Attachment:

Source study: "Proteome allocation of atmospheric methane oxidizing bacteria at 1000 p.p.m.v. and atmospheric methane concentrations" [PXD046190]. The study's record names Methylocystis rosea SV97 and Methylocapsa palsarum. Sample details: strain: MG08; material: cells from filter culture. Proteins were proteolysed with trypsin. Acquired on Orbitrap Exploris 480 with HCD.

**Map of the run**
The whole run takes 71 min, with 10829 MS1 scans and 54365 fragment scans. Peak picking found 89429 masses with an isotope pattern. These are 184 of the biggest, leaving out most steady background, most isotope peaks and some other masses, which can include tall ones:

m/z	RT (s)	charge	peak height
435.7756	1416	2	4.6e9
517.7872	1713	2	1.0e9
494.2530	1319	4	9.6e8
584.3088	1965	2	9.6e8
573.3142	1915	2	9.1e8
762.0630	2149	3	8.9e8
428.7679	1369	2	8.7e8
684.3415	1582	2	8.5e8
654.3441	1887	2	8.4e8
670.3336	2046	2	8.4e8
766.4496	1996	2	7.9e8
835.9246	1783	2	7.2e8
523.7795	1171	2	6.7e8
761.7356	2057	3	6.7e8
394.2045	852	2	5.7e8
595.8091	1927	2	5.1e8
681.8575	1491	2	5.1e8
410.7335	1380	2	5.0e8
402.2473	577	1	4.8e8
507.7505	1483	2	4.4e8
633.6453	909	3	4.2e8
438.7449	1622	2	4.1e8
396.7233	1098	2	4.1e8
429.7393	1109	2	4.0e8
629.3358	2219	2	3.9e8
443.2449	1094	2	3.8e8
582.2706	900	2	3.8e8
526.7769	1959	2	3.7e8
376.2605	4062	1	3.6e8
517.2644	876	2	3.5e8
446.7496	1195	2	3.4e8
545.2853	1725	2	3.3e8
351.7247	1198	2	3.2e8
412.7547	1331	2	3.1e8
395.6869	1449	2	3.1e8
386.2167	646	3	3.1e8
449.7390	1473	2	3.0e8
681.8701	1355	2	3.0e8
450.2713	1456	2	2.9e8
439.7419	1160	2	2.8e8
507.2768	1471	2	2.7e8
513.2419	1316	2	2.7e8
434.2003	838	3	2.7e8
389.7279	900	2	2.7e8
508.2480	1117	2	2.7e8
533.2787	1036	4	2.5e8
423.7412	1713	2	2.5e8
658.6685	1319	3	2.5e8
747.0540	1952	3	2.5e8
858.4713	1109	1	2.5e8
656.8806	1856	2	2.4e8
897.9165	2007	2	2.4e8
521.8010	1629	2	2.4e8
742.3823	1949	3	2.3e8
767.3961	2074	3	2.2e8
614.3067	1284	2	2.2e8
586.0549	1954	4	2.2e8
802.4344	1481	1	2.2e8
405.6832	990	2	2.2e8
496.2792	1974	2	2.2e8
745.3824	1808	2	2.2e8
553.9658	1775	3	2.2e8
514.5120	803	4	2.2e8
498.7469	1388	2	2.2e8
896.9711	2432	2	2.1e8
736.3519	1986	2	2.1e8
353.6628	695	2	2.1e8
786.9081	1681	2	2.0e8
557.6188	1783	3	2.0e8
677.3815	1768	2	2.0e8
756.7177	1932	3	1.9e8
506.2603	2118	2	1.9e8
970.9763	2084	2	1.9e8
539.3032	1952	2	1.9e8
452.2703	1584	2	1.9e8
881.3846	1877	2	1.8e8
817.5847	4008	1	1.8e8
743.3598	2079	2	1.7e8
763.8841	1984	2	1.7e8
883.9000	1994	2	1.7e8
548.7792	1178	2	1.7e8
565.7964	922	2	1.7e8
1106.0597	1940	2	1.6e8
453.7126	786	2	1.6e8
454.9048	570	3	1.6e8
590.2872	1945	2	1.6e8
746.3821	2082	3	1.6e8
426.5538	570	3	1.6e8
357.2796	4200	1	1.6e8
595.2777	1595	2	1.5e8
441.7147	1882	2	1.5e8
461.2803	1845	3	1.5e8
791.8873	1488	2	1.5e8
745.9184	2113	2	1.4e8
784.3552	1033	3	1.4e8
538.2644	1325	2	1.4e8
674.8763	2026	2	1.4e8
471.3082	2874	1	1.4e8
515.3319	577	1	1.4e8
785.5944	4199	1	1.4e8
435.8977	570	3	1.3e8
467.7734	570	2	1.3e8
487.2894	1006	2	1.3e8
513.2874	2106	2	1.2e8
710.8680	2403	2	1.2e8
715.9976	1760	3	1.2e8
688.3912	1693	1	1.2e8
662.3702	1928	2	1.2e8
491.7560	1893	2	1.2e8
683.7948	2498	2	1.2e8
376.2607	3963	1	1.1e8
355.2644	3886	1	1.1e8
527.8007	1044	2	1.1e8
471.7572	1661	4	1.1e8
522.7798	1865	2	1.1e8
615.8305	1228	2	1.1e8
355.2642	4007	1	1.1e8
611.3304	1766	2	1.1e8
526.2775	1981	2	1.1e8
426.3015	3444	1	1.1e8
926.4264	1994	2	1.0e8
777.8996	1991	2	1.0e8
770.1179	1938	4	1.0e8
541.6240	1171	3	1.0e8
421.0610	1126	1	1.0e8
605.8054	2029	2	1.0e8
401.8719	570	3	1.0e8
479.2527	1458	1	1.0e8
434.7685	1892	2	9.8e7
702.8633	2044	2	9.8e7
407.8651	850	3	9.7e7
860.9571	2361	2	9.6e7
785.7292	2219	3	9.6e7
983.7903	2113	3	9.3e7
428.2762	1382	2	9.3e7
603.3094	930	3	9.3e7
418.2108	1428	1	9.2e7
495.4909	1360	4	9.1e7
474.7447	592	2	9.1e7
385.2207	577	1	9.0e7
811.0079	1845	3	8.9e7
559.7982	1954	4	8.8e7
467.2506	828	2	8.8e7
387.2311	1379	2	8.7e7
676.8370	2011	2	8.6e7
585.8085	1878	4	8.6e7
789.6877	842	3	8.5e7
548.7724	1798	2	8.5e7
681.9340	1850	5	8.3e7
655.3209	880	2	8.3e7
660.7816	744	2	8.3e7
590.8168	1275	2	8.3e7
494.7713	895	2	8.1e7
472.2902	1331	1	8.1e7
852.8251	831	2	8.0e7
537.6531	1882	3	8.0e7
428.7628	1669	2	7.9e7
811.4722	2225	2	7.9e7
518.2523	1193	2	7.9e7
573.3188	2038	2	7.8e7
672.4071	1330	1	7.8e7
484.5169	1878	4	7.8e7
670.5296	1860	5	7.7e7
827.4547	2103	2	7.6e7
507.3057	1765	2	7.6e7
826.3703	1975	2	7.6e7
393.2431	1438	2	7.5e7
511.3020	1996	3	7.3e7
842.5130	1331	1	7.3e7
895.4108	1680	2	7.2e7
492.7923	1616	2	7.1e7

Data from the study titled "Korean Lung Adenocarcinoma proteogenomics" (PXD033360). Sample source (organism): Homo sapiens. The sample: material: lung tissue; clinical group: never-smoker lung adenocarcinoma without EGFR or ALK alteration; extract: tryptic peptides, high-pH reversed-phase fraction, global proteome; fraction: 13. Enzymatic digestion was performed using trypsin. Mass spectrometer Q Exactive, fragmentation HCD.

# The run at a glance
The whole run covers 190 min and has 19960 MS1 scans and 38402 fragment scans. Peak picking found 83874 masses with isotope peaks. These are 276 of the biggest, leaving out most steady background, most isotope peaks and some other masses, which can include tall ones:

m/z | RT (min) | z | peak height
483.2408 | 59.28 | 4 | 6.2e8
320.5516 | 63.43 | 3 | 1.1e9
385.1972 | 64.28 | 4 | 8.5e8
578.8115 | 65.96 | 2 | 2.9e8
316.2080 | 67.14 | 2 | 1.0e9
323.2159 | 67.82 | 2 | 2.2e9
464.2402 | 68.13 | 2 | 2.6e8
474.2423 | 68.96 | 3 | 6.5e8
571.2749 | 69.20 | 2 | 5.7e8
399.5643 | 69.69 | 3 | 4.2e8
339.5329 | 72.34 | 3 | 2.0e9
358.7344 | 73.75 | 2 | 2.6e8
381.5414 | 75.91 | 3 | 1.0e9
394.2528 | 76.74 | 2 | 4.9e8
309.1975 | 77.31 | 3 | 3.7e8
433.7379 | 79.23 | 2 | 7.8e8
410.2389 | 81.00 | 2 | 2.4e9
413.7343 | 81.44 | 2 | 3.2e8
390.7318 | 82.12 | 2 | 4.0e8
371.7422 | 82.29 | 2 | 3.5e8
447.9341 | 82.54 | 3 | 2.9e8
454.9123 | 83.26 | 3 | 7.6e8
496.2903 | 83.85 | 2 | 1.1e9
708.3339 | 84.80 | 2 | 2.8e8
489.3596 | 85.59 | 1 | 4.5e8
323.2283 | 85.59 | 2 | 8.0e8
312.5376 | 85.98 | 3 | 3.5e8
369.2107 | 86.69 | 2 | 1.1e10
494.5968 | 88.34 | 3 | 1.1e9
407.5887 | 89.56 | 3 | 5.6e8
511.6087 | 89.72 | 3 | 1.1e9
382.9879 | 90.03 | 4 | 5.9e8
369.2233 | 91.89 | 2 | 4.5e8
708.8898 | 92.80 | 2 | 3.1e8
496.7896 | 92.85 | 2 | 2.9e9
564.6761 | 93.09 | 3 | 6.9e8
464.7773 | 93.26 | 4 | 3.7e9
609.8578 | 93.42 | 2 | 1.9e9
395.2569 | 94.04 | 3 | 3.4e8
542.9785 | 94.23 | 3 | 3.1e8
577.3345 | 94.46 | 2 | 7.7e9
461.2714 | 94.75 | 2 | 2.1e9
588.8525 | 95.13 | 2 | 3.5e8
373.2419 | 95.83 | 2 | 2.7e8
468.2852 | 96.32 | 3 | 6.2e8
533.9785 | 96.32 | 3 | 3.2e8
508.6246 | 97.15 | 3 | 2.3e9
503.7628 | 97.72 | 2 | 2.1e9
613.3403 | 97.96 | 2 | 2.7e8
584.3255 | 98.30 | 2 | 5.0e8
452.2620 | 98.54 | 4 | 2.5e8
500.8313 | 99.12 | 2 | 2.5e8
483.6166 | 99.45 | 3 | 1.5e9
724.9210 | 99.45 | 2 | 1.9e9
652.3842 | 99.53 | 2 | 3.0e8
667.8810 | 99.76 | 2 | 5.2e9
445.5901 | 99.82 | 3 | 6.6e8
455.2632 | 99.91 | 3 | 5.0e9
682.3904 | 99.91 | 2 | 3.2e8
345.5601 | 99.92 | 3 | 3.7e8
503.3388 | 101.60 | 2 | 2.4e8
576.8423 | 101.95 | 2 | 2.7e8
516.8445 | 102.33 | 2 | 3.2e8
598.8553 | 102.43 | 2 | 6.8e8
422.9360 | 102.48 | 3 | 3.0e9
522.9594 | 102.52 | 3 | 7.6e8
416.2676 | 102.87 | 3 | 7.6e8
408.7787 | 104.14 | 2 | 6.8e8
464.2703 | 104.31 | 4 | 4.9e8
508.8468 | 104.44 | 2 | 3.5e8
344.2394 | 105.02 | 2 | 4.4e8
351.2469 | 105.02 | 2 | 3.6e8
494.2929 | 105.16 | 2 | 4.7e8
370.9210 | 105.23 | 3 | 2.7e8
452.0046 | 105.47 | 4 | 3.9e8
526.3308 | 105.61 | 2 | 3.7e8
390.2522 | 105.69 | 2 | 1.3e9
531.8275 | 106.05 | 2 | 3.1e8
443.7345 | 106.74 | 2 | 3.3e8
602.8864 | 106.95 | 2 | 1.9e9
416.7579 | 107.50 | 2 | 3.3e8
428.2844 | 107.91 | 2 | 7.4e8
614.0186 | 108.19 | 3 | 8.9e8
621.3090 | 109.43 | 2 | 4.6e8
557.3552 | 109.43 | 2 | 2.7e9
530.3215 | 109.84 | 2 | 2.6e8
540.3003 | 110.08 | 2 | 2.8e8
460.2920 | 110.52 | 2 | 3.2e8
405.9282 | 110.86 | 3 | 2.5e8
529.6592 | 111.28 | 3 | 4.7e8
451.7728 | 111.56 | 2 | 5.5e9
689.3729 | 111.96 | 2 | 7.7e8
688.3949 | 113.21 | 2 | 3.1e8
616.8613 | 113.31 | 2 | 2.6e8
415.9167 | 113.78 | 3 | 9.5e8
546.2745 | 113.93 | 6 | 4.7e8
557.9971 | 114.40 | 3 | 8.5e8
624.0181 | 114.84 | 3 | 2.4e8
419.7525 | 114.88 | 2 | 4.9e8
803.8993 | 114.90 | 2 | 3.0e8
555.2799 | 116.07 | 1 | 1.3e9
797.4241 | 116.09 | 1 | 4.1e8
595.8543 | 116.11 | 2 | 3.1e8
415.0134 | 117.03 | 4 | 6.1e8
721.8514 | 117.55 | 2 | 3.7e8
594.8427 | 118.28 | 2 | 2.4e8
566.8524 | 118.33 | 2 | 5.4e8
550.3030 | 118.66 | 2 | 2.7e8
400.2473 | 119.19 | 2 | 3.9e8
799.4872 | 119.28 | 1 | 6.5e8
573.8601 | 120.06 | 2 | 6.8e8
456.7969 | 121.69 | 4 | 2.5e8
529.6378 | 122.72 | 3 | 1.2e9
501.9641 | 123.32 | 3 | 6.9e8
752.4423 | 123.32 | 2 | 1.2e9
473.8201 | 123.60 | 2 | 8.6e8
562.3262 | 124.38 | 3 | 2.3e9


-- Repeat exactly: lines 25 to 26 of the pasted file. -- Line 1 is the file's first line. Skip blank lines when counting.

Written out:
633.6453	909	3	4.2e8
438.7449	1622	2	4.1e8